At about 12:30 a.m. recently, a van driven by a 29-year-old woman broke down in the middle lane of Interstate 275 in Hillsborough County. A 79-year-old Tampa man who was on a motor scooter stopped to help the woman. He helped alongside a 30-year-old Clearwater man who drove an SUV. It was only seconds later that a 44-year-old Tampa woman crashed into the scooter. And the SUV, propelling them into the van.
The impact was so hard that it caused all four vehicles to come to rest. In both the center and inside lanes of the highway. The Florida Highway Patrol reported that the Tampa woman wasn’t able to avoid the vehicles that had stopped ahead of her in the middle of the roadway. The 79-year-old man died at the scene. There were no other injuries to report.
This isn’t the first time good Samaritans have assisted accident victims. For example, in 2019 they saved a truck driver after a crash.
Florida’s Good Samaritan Law
Like other states, Florida has a Good Samaritan law, but it shouldn’t be misinterpreted in the context of the I-275 tragedy. That law operates to protect anybody from civil liability and damages as a result of rendering emergency care and treatment to another person in an emergency situation. On that basis, Florida’s Good Samaritan law offers no protection to the woman who drove into the vehicles in the center lane of the roadway.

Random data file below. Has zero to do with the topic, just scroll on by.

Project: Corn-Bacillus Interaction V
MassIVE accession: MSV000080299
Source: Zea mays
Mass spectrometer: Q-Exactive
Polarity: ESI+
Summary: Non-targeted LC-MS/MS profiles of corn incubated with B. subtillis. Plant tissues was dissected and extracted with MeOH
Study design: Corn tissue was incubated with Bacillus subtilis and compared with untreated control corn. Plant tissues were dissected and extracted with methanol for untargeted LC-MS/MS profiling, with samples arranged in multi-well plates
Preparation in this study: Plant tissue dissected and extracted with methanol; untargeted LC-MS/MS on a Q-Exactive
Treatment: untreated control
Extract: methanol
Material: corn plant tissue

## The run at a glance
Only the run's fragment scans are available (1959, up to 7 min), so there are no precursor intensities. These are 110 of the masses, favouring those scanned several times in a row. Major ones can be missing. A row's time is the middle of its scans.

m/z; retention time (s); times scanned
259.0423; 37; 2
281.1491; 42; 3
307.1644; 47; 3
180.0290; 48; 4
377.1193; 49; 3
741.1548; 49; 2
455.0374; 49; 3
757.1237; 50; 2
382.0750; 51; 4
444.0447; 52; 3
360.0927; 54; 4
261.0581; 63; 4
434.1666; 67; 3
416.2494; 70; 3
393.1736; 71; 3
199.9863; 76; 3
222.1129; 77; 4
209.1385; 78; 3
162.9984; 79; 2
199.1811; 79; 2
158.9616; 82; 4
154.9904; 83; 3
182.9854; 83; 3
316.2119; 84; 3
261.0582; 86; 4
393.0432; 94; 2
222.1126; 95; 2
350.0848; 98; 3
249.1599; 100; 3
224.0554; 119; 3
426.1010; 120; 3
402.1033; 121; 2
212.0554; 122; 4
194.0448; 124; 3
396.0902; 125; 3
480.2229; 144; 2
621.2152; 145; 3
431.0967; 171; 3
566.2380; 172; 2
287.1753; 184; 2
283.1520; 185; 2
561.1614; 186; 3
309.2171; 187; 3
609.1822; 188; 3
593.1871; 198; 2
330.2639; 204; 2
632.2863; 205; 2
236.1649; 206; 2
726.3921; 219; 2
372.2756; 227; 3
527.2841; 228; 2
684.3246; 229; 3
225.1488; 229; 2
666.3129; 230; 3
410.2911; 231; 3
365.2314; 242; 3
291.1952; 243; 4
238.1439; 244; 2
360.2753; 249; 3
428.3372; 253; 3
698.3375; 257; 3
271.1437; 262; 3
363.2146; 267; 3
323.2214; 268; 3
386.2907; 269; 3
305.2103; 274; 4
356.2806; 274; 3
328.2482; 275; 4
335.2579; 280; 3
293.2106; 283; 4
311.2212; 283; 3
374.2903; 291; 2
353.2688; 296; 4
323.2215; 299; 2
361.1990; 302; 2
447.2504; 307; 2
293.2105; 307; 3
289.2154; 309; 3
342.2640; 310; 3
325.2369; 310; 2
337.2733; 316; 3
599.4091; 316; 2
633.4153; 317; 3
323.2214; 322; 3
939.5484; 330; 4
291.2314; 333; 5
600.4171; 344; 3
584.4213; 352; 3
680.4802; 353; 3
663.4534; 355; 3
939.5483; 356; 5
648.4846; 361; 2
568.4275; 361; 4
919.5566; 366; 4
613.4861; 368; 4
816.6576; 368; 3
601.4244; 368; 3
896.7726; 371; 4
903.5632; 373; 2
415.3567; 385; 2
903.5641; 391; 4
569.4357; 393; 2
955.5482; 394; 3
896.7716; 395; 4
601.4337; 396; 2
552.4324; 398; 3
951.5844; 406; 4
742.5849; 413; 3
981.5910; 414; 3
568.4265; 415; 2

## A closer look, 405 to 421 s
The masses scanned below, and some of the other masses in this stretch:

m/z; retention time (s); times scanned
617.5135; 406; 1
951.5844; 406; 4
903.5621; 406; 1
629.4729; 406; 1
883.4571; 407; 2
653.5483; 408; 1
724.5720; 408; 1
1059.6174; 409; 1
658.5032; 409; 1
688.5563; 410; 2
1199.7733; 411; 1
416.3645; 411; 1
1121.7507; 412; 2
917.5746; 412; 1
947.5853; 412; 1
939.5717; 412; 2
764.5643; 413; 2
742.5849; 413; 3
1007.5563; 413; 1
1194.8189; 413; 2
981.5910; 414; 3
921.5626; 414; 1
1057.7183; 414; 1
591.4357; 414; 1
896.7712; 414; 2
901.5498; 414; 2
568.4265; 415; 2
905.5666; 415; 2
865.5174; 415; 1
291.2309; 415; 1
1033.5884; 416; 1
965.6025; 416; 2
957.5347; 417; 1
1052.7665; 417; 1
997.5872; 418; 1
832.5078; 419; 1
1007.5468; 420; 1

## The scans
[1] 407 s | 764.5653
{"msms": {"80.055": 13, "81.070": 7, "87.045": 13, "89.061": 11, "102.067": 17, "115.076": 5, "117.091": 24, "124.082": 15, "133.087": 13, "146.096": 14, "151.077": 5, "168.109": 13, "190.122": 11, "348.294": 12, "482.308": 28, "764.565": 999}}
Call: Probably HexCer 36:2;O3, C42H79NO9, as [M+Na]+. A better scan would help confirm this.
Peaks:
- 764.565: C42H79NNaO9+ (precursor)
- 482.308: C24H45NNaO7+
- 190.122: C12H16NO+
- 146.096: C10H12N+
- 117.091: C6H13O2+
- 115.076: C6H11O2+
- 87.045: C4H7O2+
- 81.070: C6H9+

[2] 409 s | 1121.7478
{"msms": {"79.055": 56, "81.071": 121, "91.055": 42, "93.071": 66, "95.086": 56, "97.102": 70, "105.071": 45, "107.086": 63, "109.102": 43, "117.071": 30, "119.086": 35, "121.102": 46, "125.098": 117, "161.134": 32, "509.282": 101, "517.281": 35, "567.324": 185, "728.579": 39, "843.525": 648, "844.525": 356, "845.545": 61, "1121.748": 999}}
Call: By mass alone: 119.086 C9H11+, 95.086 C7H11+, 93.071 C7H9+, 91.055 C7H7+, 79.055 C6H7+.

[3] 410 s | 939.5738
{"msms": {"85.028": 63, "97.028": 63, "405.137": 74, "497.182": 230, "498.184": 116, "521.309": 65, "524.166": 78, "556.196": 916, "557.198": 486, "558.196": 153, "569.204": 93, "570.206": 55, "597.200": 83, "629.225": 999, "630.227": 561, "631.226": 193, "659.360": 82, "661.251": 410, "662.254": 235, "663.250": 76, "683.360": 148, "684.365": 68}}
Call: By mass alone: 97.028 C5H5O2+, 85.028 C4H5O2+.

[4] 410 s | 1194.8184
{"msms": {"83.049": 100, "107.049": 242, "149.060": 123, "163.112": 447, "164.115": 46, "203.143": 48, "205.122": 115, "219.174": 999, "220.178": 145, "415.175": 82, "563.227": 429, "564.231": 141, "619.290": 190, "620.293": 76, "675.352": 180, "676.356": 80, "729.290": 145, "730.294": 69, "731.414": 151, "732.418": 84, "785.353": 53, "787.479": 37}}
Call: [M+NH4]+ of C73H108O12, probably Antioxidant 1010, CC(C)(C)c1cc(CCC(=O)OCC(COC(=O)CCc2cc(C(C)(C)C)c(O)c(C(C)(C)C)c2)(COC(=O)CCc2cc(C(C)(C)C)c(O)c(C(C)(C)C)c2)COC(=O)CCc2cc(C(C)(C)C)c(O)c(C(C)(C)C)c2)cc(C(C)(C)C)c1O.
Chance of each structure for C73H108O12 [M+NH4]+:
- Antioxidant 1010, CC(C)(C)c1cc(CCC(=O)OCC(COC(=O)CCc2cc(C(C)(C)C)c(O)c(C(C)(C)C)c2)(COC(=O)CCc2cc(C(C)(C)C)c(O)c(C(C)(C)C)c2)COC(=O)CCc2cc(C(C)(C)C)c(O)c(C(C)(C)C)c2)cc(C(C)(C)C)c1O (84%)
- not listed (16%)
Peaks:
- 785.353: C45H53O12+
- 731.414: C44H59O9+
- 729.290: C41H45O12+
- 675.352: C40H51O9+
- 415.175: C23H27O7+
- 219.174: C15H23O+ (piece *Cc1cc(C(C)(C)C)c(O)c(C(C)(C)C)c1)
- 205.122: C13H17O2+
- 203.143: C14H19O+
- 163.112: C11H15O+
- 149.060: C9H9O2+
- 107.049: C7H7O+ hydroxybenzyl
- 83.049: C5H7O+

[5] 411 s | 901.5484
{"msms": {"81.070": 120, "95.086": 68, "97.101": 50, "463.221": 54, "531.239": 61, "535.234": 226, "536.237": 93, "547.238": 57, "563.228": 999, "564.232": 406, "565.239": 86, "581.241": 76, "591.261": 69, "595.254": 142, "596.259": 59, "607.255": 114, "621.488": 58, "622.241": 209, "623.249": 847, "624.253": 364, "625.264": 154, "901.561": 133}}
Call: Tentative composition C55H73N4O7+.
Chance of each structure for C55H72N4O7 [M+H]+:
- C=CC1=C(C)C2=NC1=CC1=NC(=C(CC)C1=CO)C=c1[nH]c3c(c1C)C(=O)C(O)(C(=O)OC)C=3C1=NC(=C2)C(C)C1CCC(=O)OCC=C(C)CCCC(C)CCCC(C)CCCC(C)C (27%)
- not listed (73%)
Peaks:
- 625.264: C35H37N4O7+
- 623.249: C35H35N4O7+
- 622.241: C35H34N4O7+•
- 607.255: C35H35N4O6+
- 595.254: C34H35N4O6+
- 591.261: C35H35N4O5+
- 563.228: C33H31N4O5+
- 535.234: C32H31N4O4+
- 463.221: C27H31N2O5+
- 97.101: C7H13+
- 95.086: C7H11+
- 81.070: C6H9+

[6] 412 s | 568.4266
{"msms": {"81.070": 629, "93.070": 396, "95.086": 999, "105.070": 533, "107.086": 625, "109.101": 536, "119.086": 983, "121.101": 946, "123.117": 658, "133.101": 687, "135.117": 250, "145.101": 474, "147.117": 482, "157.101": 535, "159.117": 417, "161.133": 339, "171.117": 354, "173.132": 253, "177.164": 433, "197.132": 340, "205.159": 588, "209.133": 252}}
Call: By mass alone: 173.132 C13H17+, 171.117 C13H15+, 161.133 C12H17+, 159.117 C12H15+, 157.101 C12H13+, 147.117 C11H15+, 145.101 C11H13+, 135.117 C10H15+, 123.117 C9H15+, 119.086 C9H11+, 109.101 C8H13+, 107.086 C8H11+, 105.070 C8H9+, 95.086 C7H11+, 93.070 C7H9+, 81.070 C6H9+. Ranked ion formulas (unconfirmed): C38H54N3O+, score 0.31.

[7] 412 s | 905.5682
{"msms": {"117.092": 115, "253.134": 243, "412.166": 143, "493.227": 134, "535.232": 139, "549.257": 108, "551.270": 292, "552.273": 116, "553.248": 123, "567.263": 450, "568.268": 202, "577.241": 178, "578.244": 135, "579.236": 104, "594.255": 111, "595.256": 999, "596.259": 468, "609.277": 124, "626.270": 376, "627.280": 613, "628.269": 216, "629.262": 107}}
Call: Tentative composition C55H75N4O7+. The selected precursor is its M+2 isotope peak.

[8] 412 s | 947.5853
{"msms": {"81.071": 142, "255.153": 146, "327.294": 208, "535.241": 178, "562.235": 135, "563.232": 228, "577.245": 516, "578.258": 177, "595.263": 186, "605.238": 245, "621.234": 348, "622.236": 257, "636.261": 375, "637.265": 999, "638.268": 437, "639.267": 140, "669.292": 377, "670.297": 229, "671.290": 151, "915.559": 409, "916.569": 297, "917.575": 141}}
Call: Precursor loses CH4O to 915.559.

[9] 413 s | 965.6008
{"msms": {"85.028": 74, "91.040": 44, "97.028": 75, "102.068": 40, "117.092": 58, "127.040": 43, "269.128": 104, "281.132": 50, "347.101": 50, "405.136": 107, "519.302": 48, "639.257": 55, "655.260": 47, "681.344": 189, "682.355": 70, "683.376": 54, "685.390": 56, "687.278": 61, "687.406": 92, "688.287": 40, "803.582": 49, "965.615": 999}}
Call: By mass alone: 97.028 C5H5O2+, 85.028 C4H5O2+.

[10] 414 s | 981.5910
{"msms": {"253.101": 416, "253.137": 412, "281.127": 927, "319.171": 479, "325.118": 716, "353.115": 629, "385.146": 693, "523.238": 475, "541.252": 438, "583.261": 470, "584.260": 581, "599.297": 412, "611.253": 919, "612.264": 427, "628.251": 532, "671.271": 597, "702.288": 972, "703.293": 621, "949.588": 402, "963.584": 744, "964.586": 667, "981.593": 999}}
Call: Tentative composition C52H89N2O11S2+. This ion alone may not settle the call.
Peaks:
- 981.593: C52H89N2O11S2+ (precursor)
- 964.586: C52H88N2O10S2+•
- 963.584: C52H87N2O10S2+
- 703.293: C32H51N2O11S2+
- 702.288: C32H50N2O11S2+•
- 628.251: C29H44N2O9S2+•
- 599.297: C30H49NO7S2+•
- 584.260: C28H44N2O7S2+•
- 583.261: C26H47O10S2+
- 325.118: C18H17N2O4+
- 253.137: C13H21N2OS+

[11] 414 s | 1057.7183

For purposes of determining whether a wrongful death occurred as contemplated by Florida law, a question exists as to whether that woman was using due care and caution for the safety of the person and property of others on the roadway. Someone may question whether the deceased man failed to use due care and caution for his own personal safety. Ultimately, these could be questions for a jury to decide in a wrongful death case.
If the man who died in the crash was partially at fault for his own death by being in the middle of a highway in the middle of the night, a percentage of fault attributes to him. Therefore, the damages reduce any award for a wrongful death case. Florida is a pure comparative negligence state. Under pure comparative negligence, a person can be more than 50% at fault for an auto accident but still be receive damages.
If you sustained an injury by a third person when doing the right thing and helping a perfect stranger, or if you lost a family member, they can’t use Florida’s Good Samaritan law against you.